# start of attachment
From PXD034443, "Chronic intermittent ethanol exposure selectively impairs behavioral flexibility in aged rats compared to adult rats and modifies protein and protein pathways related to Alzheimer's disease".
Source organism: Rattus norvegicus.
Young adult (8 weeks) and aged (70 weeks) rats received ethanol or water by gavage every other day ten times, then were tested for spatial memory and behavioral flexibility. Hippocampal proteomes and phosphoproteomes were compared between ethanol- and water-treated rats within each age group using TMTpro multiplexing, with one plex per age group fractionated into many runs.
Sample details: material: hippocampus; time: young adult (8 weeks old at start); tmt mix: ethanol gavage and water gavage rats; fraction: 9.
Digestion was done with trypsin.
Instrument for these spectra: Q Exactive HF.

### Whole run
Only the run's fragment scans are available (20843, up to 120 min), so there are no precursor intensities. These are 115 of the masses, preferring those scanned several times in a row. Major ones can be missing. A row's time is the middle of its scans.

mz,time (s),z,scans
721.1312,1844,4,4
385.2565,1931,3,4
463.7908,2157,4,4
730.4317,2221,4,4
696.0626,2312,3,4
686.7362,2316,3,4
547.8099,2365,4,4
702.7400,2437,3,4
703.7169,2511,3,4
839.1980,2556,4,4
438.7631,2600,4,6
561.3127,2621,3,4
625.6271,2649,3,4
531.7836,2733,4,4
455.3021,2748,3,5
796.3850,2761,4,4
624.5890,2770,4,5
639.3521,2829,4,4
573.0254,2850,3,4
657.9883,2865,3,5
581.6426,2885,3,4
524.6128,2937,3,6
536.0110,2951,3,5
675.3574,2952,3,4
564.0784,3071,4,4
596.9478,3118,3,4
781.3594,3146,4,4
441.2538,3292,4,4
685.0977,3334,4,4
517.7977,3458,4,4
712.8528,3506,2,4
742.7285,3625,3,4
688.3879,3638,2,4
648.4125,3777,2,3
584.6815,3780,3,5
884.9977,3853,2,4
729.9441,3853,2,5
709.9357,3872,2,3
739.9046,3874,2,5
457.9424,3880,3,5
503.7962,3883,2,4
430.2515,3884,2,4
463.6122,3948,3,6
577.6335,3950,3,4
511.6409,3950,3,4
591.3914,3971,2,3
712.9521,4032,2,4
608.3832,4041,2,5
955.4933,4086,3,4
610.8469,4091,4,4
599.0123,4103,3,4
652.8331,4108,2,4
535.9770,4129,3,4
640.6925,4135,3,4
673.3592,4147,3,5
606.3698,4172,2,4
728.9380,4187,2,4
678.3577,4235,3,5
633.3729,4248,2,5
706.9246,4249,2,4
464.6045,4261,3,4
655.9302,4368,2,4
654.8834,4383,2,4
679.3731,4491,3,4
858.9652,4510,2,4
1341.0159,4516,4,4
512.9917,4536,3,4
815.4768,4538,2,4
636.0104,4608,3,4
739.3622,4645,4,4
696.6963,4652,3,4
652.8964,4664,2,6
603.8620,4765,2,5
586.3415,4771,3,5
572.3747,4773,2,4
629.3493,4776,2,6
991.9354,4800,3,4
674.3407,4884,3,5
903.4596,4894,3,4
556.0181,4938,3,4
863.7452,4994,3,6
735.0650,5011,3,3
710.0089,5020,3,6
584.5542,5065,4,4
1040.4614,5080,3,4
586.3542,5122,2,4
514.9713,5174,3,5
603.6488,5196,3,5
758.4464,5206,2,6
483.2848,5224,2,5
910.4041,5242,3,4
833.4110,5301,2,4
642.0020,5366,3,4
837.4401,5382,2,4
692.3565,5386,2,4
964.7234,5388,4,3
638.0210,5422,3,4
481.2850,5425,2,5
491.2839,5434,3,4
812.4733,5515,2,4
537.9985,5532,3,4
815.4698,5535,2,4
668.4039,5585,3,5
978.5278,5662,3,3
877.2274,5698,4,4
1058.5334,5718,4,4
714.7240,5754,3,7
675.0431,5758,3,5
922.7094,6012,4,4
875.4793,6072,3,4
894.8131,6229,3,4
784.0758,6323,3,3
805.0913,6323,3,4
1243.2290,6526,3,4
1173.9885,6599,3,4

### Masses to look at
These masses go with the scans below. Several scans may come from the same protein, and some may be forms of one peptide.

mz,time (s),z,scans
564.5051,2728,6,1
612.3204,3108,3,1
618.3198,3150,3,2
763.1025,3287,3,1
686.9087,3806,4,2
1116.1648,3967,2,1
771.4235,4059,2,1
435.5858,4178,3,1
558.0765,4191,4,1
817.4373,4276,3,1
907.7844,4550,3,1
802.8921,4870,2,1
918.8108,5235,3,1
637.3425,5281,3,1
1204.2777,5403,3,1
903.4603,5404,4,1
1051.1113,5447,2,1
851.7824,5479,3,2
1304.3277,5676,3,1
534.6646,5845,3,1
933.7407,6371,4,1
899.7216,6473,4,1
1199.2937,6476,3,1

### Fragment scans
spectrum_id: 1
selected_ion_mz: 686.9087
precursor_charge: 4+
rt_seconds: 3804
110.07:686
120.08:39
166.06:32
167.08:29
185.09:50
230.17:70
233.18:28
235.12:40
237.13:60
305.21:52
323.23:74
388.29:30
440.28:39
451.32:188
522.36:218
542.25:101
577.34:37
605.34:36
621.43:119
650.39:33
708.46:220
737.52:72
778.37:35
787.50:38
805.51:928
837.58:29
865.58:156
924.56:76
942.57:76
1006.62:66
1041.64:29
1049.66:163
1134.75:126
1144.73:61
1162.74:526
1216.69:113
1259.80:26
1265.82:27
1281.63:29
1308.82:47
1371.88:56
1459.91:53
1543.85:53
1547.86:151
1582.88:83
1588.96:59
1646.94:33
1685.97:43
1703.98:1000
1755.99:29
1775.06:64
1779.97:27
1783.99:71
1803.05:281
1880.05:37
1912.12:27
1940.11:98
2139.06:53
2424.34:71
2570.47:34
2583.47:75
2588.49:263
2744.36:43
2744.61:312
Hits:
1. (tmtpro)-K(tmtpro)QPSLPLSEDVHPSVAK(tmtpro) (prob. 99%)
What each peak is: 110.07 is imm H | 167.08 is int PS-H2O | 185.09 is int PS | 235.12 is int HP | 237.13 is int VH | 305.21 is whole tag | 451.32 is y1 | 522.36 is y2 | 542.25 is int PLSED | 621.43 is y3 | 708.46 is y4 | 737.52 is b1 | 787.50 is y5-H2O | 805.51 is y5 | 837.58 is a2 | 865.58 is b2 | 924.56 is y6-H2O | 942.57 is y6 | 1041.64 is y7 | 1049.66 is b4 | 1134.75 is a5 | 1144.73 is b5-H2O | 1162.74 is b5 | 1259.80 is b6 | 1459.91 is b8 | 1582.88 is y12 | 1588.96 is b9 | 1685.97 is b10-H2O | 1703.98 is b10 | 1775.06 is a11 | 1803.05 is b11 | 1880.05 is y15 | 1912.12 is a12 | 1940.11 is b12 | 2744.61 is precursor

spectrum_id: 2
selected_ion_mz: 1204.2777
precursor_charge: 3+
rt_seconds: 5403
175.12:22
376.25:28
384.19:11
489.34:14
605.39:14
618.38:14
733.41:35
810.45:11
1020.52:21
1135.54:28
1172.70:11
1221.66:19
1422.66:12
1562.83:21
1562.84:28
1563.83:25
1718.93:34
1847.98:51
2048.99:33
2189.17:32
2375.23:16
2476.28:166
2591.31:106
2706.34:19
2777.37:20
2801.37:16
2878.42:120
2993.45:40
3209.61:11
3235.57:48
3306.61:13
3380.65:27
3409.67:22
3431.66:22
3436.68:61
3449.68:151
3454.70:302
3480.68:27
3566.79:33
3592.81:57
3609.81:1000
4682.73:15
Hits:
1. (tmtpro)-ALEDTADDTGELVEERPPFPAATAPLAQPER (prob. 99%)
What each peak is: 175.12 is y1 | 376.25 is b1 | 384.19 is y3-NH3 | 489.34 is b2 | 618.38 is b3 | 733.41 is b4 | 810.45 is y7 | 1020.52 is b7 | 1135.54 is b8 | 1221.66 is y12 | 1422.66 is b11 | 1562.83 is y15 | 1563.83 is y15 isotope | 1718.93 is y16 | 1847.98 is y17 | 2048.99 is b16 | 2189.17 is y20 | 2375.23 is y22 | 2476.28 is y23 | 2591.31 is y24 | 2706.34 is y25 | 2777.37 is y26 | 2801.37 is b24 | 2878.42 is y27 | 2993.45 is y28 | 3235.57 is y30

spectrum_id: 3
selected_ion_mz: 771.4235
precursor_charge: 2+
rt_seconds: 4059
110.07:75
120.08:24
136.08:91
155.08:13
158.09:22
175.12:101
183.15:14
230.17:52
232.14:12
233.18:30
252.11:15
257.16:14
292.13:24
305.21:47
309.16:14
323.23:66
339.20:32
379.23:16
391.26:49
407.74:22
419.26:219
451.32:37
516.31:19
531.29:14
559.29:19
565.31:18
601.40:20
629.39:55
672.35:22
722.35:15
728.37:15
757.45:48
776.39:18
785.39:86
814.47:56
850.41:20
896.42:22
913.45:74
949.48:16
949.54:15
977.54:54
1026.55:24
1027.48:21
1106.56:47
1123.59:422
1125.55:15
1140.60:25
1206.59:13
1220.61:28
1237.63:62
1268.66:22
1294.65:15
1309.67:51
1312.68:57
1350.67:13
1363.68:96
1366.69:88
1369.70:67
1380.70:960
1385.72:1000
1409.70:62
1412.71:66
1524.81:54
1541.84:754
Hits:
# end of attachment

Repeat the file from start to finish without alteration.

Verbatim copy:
From PXD034443, "Chronic intermittent ethanol exposure selectively impairs behavioral flexibility in aged rats compared to adult rats and modifies protein and protein pathways related to Alzheimer's disease".
Source organism: Rattus norvegicus.
Young adult (8 weeks) and aged (70 weeks) rats received ethanol or water by gavage every other day ten times, then were tested for spatial memory and behavioral flexibility. Hippocampal proteomes and phosphoproteomes were compared between ethanol- and water-treated rats within each age group using TMTpro multiplexing, with one plex per age group fractionated into many runs.
Sample details: material: hippocampus; time: young adult (8 weeks old at start); tmt mix: ethanol gavage and water gavage rats; fraction: 9.
Digestion was done with trypsin.
Instrument for these spectra: Q Exactive HF.

### Whole run
Only the run's fragment scans are available (20843, up to 120 min), so there are no precursor intensities. These are 115 of the masses, preferring those scanned several times in a row. Major ones can be missing. A row's time is the middle of its scans.

mz,time (s),z,scans
721.1312,1844,4,4
385.2565,1931,3,4
463.7908,2157,4,4
730.4317,2221,4,4
696.0626,2312,3,4
686.7362,2316,3,4
547.8099,2365,4,4
702.7400,2437,3,4
703.7169,2511,3,4
839.1980,2556,4,4
438.7631,2600,4,6
561.3127,2621,3,4
625.6271,2649,3,4
531.7836,2733,4,4
455.3021,2748,3,5
796.3850,2761,4,4
624.5890,2770,4,5
639.3521,2829,4,4
573.0254,2850,3,4
657.9883,2865,3,5
581.6426,2885,3,4
524.6128,2937,3,6
536.0110,2951,3,5
675.3574,2952,3,4
564.0784,3071,4,4
596.9478,3118,3,4
781.3594,3146,4,4
441.2538,3292,4,4
685.0977,3334,4,4
517.7977,3458,4,4
712.8528,3506,2,4
742.7285,3625,3,4
688.3879,3638,2,4
648.4125,3777,2,3
584.6815,3780,3,5
884.9977,3853,2,4
729.9441,3853,2,5
709.9357,3872,2,3
739.9046,3874,2,5
457.9424,3880,3,5
503.7962,3883,2,4
430.2515,3884,2,4
463.6122,3948,3,6
577.6335,3950,3,4
511.6409,3950,3,4
591.3914,3971,2,3
712.9521,4032,2,4
608.3832,4041,2,5
955.4933,4086,3,4
610.8469,4091,4,4
599.0123,4103,3,4
652.8331,4108,2,4
535.9770,4129,3,4
640.6925,4135,3,4
673.3592,4147,3,5
606.3698,4172,2,4
728.9380,4187,2,4
678.3577,4235,3,5
633.3729,4248,2,5
706.9246,4249,2,4
464.6045,4261,3,4
655.9302,4368,2,4
654.8834,4383,2,4
679.3731,4491,3,4
858.9652,4510,2,4
1341.0159,4516,4,4
512.9917,4536,3,4
815.4768,4538,2,4
636.0104,4608,3,4
739.3622,4645,4,4
696.6963,4652,3,4
652.8964,4664,2,6
603.8620,4765,2,5
586.3415,4771,3,5
572.3747,4773,2,4
629.3493,4776,2,6
991.9354,4800,3,4
674.3407,4884,3,5
903.4596,4894,3,4
556.0181,4938,3,4
863.7452,4994,3,6
735.0650,5011,3,3
710.0089,5020,3,6
584.5542,5065,4,4
1040.4614,5080,3,4
586.3542,5122,2,4
514.9713,5174,3,5
603.6488,5196,3,5
758.4464,5206,2,6
483.2848,5224,2,5
910.4041,5242,3,4
833.4110,5301,2,4
642.0020,5366,3,4
837.4401,5382,2,4
692.3565,5386,2,4
964.7234,5388,4,3
638.0210,5422,3,4
481.2850,5425,2,5
491.2839,5434,3,4
812.4733,5515,2,4
537.9985,5532,3,4
815.4698,5535,2,4
668.4039,5585,3,5
978.5278,5662,3,3
877.2274,5698,4,4
1058.5334,5718,4,4
714.7240,5754,3,7
675.0431,5758,3,5
922.7094,6012,4,4
875.4793,6072,3,4
894.8131,6229,3,4
784.0758,6323,3,3
805.0913,6323,3,4
1243.2290,6526,3,4
1173.9885,6599,3,4

### Masses to look at
These masses go with the scans below. Several scans may come from the same protein, and some may be forms of one peptide.

mz,time (s),z,scans
564.5051,2728,6,1
612.3204,3108,3,1
618.3198,3150,3,2
763.1025,3287,3,1
686.9087,3806,4,2
1116.1648,3967,2,1
771.4235,4059,2,1
435.5858,4178,3,1
558.0765,4191,4,1
817.4373,4276,3,1
907.7844,4550,3,1
802.8921,4870,2,1
918.8108,5235,3,1
637.3425,5281,3,1
1204.2777,5403,3,1
903.4603,5404,4,1
1051.1113,5447,2,1
851.7824,5479,3,2
1304.3277,5676,3,1
534.6646,5845,3,1
933.7407,6371,4,1
899.7216,6473,4,1
1199.2937,6476,3,1

### Fragment scans
spectrum_id: 1
selected_ion_mz: 686.9087
precursor_charge: 4+
rt_seconds: 3804
110.07:686
120.08:39
166.06:32
167.08:29
185.09:50
230.17:70
233.18:28
235.12:40
237.13:60
305.21:52
323.23:74
388.29:30
440.28:39
451.32:188
522.36:218
542.25:101
577.34:37
605.34:36
621.43:119
650.39:33
708.46:220
737.52:72
778.37:35
787.50:38
805.51:928
837.58:29
865.58:156
924.56:76
942.57:76
1006.62:66
1041.64:29
1049.66:163
1134.75:126
1144.73:61
1162.74:526
1216.69:113
1259.80:26
1265.82:27
1281.63:29
1308.82:47
1371.88:56
1459.91:53
1543.85:53
1547.86:151
1582.88:83
1588.96:59
1646.94:33
1685.97:43
1703.98:1000
1755.99:29
1775.06:64
1779.97:27
1783.99:71
1803.05:281
1880.05:37
1912.12:27
1940.11:98
2139.06:53
2424.34:71
2570.47:34
2583.47:75
2588.49:263
2744.36:43
2744.61:312
Hits:
1. (tmtpro)-K(tmtpro)QPSLPLSEDVHPSVAK(tmtpro) (prob. 99%)
What each peak is: 110.07 is imm H | 167.08 is int PS-H2O | 185.09 is int PS | 235.12 is int HP | 237.13 is int VH | 305.21 is whole tag | 451.32 is y1 | 522.36 is y2 | 542.25 is int PLSED | 621.43 is y3 | 708.46 is y4 | 737.52 is b1 | 787.50 is y5-H2O | 805.51 is y5 | 837.58 is a2 | 865.58 is b2 | 924.56 is y6-H2O | 942.57 is y6 | 1041.64 is y7 | 1049.66 is b4 | 1134.75 is a5 | 1144.73 is b5-H2O | 1162.74 is b5 | 1259.80 is b6 | 1459.91 is b8 | 1582.88 is y12 | 1588.96 is b9 | 1685.97 is b10-H2O | 1703.98 is b10 | 1775.06 is a11 | 1803.05 is b11 | 1880.05 is y15 | 1912.12 is a12 | 1940.11 is b12 | 2744.61 is precursor

spectrum_id: 2
selected_ion_mz: 1204.2777
precursor_charge: 3+
rt_seconds: 5403
175.12:22
376.25:28
384.19:11
489.34:14
605.39:14
618.38:14
733.41:35
810.45:11
1020.52:21
1135.54:28
1172.70:11
1221.66:19
1422.66:12
1562.83:21
1562.84:28
1563.83:25
1718.93:34
1847.98:51
2048.99:33
2189.17:32
2375.23:16
2476.28:166
2591.31:106
2706.34:19
2777.37:20
2801.37:16
2878.42:120
2993.45:40
3209.61:11
3235.57:48
3306.61:13
3380.65:27
3409.67:22
3431.66:22
3436.68:61
3449.68:151
3454.70:302
3480.68:27
3566.79:33
3592.81:57
3609.81:1000
4682.73:15
Hits:
1. (tmtpro)-ALEDTADDTGELVEERPPFPAATAPLAQPER (prob. 99%)
What each peak is: 175.12 is y1 | 376.25 is b1 | 384.19 is y3-NH3 | 489.34 is b2 | 618.38 is b3 | 733.41 is b4 | 810.45 is y7 | 1020.52 is b7 | 1135.54 is b8 | 1221.66 is y12 | 1422.66 is b11 | 1562.83 is y15 | 1563.83 is y15 isotope | 1718.93 is y16 | 1847.98 is y17 | 2048.99 is b16 | 2189.17 is y20 | 2375.23 is y22 | 2476.28 is y23 | 2591.31 is y24 | 2706.34 is y25 | 2777.37 is y26 | 2801.37 is b24 | 2878.42 is y27 | 2993.45 is y28 | 3235.57 is y30

spectrum_id: 3
selected_ion_mz: 771.4235
precursor_charge: 2+
rt_seconds: 4059
110.07:75
120.08:24
136.08:91
155.08:13
158.09:22
175.12:101
183.15:14
230.17:52
232.14:12
233.18:30
252.11:15
257.16:14
292.13:24
305.21:47
309.16:14
323.23:66
339.20:32
379.23:16
391.26:49
407.74:22
419.26:219
451.32:37
516.31:19
531.29:14
559.29:19
565.31:18
601.40:20
629.39:55
672.35:22
722.35:15
728.37:15
757.45:48
776.39:18
785.39:86
814.47:56
850.41:20
896.42:22
913.45:74
949.48:16
949.54:15
977.54:54
1026.55:24
1027.48:21
1106.56:47
1123.59:422
1125.55:15
1140.60:25
1206.59:13
1220.61:28
1237.63:62
1268.66:22
1294.65:15
1309.67:51
1312.68:57
1350.67:13
1363.68:96
1366.69:88
1369.70:67
1380.70:960
1385.72:1000
1409.70:62
1412.71:66
1524.81:54
1541.84:754
Hits: